Pencil Stubs Online
Reader Recommends


Irish Eyes

By Mattie Lennon

We Didn’t Know The Half Of It

A high-profile T.D. blamed television for it. It was a thriving industry which contributed nothing to the exchequer in taxes. My nose has a Grecian bend because a concerned citizen, who disapproved of my telling jokes about it, head-butted me in Blessington in 1963. I’m referring to sex in 20th century Ireland when everything from masturbation to gazing at female dummies in drapers’ windows merited Eternal damnation.

All pelvic activity was spoken of in metaphor and euphemism on a nudge-nudge, wink-wink basis. Abuse, frustration, erectile dysfunction, VD, rape, homosexuality, infanticide, bestiality and incest were subjects to be avoided in serious conversation and media coverage. As the late John B. Keane put it at the time, “Writing about sex in Ireland is like writing about poitin in Iran. The anti-sex mullahs will bid for your jugular.”

In the introduction to his latest book, Occasions of Sin, Diarmaid Ferriter refers to Ireland in the twenty- first century as, “a country long accustomed to a strict policing of sexual morality . . .” and which has, “carnally come of age”. When an author is doing research, on almost any subject, he or she can, usually, rely on the newspapers from the relevant period. Professor Ferriter did not have this luxury. There is a dearth of information on sex crimes in the newspapers of the day. The scant references to such crimes reflected a severe anti- woman bias. The Cork Examiner, in 1936, reported a judge referring to two teenage girls being used for sex in the back-streets of Cork City. No male was criticised but the learned judge said the, “two little girls . . . . were a positive danger to the people of Cork.” It would appear that the Judiciary hadn’t broken free of the mindset which prompted Elizabet Cady Stanton, in the previous century to say, “ Woman’s degradation is in man’s idea of his sexual rights.” But, as Professor Ferriter points out, there was no shortage of transgressions, “ . . . which becomes apparent when one begins to examine the extent of sexual crime and abuse, as well as legal behaviour perceived as socially transgressive, like unmarried motherhood.”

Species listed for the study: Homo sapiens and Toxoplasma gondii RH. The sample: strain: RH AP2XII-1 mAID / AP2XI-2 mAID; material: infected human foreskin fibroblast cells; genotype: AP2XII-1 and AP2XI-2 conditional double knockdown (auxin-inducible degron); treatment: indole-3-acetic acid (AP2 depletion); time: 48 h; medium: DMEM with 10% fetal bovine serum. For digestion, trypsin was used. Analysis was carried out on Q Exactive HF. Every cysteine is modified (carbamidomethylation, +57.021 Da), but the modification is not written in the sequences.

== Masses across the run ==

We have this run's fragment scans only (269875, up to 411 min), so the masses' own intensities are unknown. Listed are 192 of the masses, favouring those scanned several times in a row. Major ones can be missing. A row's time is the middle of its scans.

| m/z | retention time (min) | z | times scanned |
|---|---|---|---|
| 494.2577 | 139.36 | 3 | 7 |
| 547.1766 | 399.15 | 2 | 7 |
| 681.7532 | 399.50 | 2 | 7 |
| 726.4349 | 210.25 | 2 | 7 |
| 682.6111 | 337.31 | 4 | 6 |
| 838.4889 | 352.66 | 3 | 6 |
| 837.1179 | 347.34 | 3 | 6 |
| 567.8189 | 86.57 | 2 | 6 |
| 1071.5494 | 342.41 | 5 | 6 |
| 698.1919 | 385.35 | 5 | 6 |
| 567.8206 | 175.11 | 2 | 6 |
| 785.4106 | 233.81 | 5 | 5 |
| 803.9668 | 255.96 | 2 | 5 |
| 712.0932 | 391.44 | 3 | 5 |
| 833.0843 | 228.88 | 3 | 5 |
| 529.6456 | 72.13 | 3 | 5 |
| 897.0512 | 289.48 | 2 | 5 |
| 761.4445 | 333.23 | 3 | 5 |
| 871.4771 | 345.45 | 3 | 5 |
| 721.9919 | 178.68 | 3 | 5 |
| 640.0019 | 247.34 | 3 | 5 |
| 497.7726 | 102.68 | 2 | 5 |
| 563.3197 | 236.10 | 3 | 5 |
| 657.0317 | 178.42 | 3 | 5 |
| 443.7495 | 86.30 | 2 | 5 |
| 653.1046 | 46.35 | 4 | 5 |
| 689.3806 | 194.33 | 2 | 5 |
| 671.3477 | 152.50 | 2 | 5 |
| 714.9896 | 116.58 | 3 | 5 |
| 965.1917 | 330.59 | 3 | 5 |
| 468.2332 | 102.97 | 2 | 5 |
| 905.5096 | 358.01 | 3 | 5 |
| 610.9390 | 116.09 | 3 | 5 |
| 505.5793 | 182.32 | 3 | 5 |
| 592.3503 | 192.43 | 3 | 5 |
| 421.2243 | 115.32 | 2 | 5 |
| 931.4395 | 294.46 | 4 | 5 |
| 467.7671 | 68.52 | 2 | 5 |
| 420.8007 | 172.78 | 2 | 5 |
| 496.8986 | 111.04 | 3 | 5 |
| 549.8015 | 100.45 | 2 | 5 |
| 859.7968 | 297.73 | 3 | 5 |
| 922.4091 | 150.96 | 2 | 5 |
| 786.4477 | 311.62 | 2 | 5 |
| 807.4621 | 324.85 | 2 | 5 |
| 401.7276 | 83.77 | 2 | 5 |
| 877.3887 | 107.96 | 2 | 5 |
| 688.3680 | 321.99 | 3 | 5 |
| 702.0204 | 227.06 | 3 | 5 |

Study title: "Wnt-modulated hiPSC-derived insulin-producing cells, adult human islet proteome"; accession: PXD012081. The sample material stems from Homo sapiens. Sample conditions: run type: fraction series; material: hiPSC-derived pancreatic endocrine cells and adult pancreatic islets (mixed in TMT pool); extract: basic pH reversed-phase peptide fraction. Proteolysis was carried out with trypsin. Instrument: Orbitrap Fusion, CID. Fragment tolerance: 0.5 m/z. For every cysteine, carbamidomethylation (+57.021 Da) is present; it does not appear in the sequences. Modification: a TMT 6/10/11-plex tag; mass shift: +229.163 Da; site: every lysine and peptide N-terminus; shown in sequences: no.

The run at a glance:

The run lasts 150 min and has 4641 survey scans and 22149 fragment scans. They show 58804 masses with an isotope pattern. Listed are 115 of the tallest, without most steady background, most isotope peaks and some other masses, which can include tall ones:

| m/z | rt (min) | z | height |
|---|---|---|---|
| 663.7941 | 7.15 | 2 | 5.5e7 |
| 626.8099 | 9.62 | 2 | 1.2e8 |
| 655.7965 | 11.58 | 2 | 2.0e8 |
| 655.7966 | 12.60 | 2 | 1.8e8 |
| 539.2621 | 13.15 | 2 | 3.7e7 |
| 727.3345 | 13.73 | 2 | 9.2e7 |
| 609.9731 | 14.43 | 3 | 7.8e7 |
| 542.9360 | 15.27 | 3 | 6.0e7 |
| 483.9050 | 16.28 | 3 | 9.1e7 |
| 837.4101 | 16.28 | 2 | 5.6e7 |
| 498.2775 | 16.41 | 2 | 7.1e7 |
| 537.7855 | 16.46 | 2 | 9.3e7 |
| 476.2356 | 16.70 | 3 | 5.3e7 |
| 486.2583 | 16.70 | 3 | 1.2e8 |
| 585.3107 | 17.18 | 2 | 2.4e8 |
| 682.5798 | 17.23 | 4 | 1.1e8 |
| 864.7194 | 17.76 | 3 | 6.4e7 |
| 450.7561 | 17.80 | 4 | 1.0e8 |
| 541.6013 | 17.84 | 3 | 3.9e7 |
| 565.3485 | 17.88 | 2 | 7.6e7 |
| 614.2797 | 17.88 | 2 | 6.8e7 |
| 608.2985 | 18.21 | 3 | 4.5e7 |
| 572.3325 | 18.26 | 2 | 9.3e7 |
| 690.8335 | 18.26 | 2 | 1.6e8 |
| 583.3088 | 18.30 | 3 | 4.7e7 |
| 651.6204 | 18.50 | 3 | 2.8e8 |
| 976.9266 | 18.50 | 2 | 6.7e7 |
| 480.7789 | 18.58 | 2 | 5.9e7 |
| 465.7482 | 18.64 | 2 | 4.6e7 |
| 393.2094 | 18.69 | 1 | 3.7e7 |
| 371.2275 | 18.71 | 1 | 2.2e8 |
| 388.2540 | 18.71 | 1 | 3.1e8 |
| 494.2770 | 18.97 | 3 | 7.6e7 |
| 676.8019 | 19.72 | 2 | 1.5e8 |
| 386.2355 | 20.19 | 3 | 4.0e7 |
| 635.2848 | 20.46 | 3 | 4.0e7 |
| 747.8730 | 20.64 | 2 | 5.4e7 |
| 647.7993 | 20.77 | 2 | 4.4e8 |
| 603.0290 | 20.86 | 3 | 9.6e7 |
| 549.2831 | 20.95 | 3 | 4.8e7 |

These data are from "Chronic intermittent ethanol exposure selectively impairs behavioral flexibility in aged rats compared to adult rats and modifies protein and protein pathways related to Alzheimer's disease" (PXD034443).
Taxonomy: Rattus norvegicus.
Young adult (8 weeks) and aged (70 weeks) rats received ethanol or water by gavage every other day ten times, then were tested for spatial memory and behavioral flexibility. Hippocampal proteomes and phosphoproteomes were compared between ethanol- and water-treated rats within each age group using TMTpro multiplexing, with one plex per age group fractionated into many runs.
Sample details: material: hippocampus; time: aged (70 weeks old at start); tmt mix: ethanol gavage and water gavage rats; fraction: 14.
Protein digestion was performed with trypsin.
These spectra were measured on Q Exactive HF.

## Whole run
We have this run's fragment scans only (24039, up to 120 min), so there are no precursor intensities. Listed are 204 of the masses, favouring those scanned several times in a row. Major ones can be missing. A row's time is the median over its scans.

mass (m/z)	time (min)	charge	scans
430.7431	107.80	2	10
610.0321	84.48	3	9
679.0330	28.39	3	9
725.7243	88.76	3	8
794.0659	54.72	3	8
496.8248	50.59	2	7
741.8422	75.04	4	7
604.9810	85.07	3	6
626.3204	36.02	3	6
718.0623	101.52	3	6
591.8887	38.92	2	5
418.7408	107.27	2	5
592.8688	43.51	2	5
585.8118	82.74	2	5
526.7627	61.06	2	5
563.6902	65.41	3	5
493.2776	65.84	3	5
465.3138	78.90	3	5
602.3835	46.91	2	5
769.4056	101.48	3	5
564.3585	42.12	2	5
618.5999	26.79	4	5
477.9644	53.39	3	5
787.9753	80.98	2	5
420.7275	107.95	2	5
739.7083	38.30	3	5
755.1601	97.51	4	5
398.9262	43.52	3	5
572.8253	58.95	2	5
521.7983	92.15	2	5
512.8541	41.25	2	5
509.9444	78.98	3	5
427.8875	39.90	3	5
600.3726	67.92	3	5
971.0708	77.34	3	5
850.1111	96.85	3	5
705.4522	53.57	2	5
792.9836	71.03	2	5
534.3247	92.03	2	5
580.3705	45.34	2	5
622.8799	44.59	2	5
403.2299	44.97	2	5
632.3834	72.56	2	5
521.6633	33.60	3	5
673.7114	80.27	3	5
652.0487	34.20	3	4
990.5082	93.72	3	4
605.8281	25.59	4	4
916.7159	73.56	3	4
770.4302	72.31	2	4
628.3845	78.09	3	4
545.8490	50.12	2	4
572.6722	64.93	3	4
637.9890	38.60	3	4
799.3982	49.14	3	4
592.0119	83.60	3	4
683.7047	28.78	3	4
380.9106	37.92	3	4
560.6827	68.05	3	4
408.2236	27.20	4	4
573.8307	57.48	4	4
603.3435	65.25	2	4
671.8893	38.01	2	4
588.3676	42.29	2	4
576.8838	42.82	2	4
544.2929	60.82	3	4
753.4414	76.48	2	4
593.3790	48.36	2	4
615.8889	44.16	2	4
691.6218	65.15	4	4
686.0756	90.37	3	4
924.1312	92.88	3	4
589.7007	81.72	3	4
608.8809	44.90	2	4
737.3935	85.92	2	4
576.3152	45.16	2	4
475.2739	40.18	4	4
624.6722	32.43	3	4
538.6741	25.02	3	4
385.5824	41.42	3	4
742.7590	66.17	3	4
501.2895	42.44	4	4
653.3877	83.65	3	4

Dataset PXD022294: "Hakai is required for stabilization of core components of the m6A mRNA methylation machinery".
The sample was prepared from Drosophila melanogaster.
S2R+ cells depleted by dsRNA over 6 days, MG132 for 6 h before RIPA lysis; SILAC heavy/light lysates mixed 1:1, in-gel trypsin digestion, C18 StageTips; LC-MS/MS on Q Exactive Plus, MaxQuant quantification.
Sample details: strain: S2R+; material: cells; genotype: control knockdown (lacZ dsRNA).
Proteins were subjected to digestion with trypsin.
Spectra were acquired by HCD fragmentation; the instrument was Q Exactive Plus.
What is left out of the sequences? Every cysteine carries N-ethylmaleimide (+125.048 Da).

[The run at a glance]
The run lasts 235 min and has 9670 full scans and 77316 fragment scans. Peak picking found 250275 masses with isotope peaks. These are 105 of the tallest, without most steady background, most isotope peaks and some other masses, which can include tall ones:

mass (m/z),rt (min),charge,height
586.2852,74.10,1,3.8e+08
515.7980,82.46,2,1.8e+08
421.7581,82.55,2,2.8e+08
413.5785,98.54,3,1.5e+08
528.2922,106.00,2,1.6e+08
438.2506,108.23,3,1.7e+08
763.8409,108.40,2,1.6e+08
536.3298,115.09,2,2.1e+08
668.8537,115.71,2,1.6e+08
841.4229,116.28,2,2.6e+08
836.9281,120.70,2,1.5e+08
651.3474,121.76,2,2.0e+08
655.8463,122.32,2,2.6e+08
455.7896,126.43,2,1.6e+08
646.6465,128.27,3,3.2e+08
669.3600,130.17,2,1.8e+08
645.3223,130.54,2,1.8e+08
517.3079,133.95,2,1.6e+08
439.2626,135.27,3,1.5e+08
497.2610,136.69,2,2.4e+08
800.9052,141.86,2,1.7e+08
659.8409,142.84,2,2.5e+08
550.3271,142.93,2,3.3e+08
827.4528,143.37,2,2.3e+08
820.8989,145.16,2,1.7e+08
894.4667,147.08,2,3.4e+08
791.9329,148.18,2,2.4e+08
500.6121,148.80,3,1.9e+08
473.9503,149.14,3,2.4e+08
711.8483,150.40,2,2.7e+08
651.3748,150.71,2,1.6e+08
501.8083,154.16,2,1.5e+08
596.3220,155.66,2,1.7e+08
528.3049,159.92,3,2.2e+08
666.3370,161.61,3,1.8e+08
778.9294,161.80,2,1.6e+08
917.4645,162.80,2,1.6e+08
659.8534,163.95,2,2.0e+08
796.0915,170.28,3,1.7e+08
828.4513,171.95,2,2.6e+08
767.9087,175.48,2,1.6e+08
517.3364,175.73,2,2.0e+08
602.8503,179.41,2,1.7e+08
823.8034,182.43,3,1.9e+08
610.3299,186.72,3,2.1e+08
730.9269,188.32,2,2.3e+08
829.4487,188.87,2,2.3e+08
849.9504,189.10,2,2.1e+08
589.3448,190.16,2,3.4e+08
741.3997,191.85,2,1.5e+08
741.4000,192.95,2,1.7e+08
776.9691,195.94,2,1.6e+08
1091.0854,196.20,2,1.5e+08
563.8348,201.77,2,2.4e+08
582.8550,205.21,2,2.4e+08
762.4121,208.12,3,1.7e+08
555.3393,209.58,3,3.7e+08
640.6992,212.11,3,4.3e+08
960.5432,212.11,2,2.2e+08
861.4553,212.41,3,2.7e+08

Occasions of Sin is a history of sex and society in twentieth-century Ireland and is an eye-opener for those who were born towards the end of it and contains some vivid reminders and revelations for those who lived though it; we didn’t know the half of it. The last century, in Ireland, was an age when the word “shift” in a script caused riots, Alan Simpson was brought to court over “The Rose Tattoo” and the mention of a “nightie” on the Late Late Show caused uproar. I had to hide “The Ginger Man” in the cow-house and shop assistants were obliged to pull down the shutters when changing the clothes on mannequins. Those were the things that we knew about. Professor Ferriter points out that, “It was assumed that in terms of sexual morality Ireland was different to other countries; there was a delusion that there were certain sexual problems from which Ireland had immunity; they were ‘ foreign vices’ usually associated with England.” In more recent times Peter DeRosa wrote, “Irish people are among the most intelligent in the world. Why did they allow idiots to decide for them what was, or was not, art and mortality?” Perhaps Diarmaid Ferriter has found a partial answer to that question.

This book is, as the author tells us, “ . . . filled with the voices of victims and perpetrators of sexual abuse, violence and assault. The recounting of their experiences as revealed in the depositions and witness statements prepared for court cases is essential in order to get some sense of how these sexual crimes impacted on individuals and communities, the language used to express what was experienced, the vulnerability experienced and a sense of what went on behind closed doors.”

Angela Audretsch of Profile Books told me, “We are thrilled to be publishing Diarmaid’s new book – he is one of Ireland’s most brilliant young historians tackling a critical topic in Irish history which has often been neglected and misunderstood.”

Click on author's byline for bio and list of other works published by Pencil Stubs Online.


Refer a friend to this Column

Your Name -
Your Email -
Friend's Name - 
Friends Email - 


Horizontal Navigator



To report problems with this page, email Webmaster

Copyright © 2002 AMEA Publications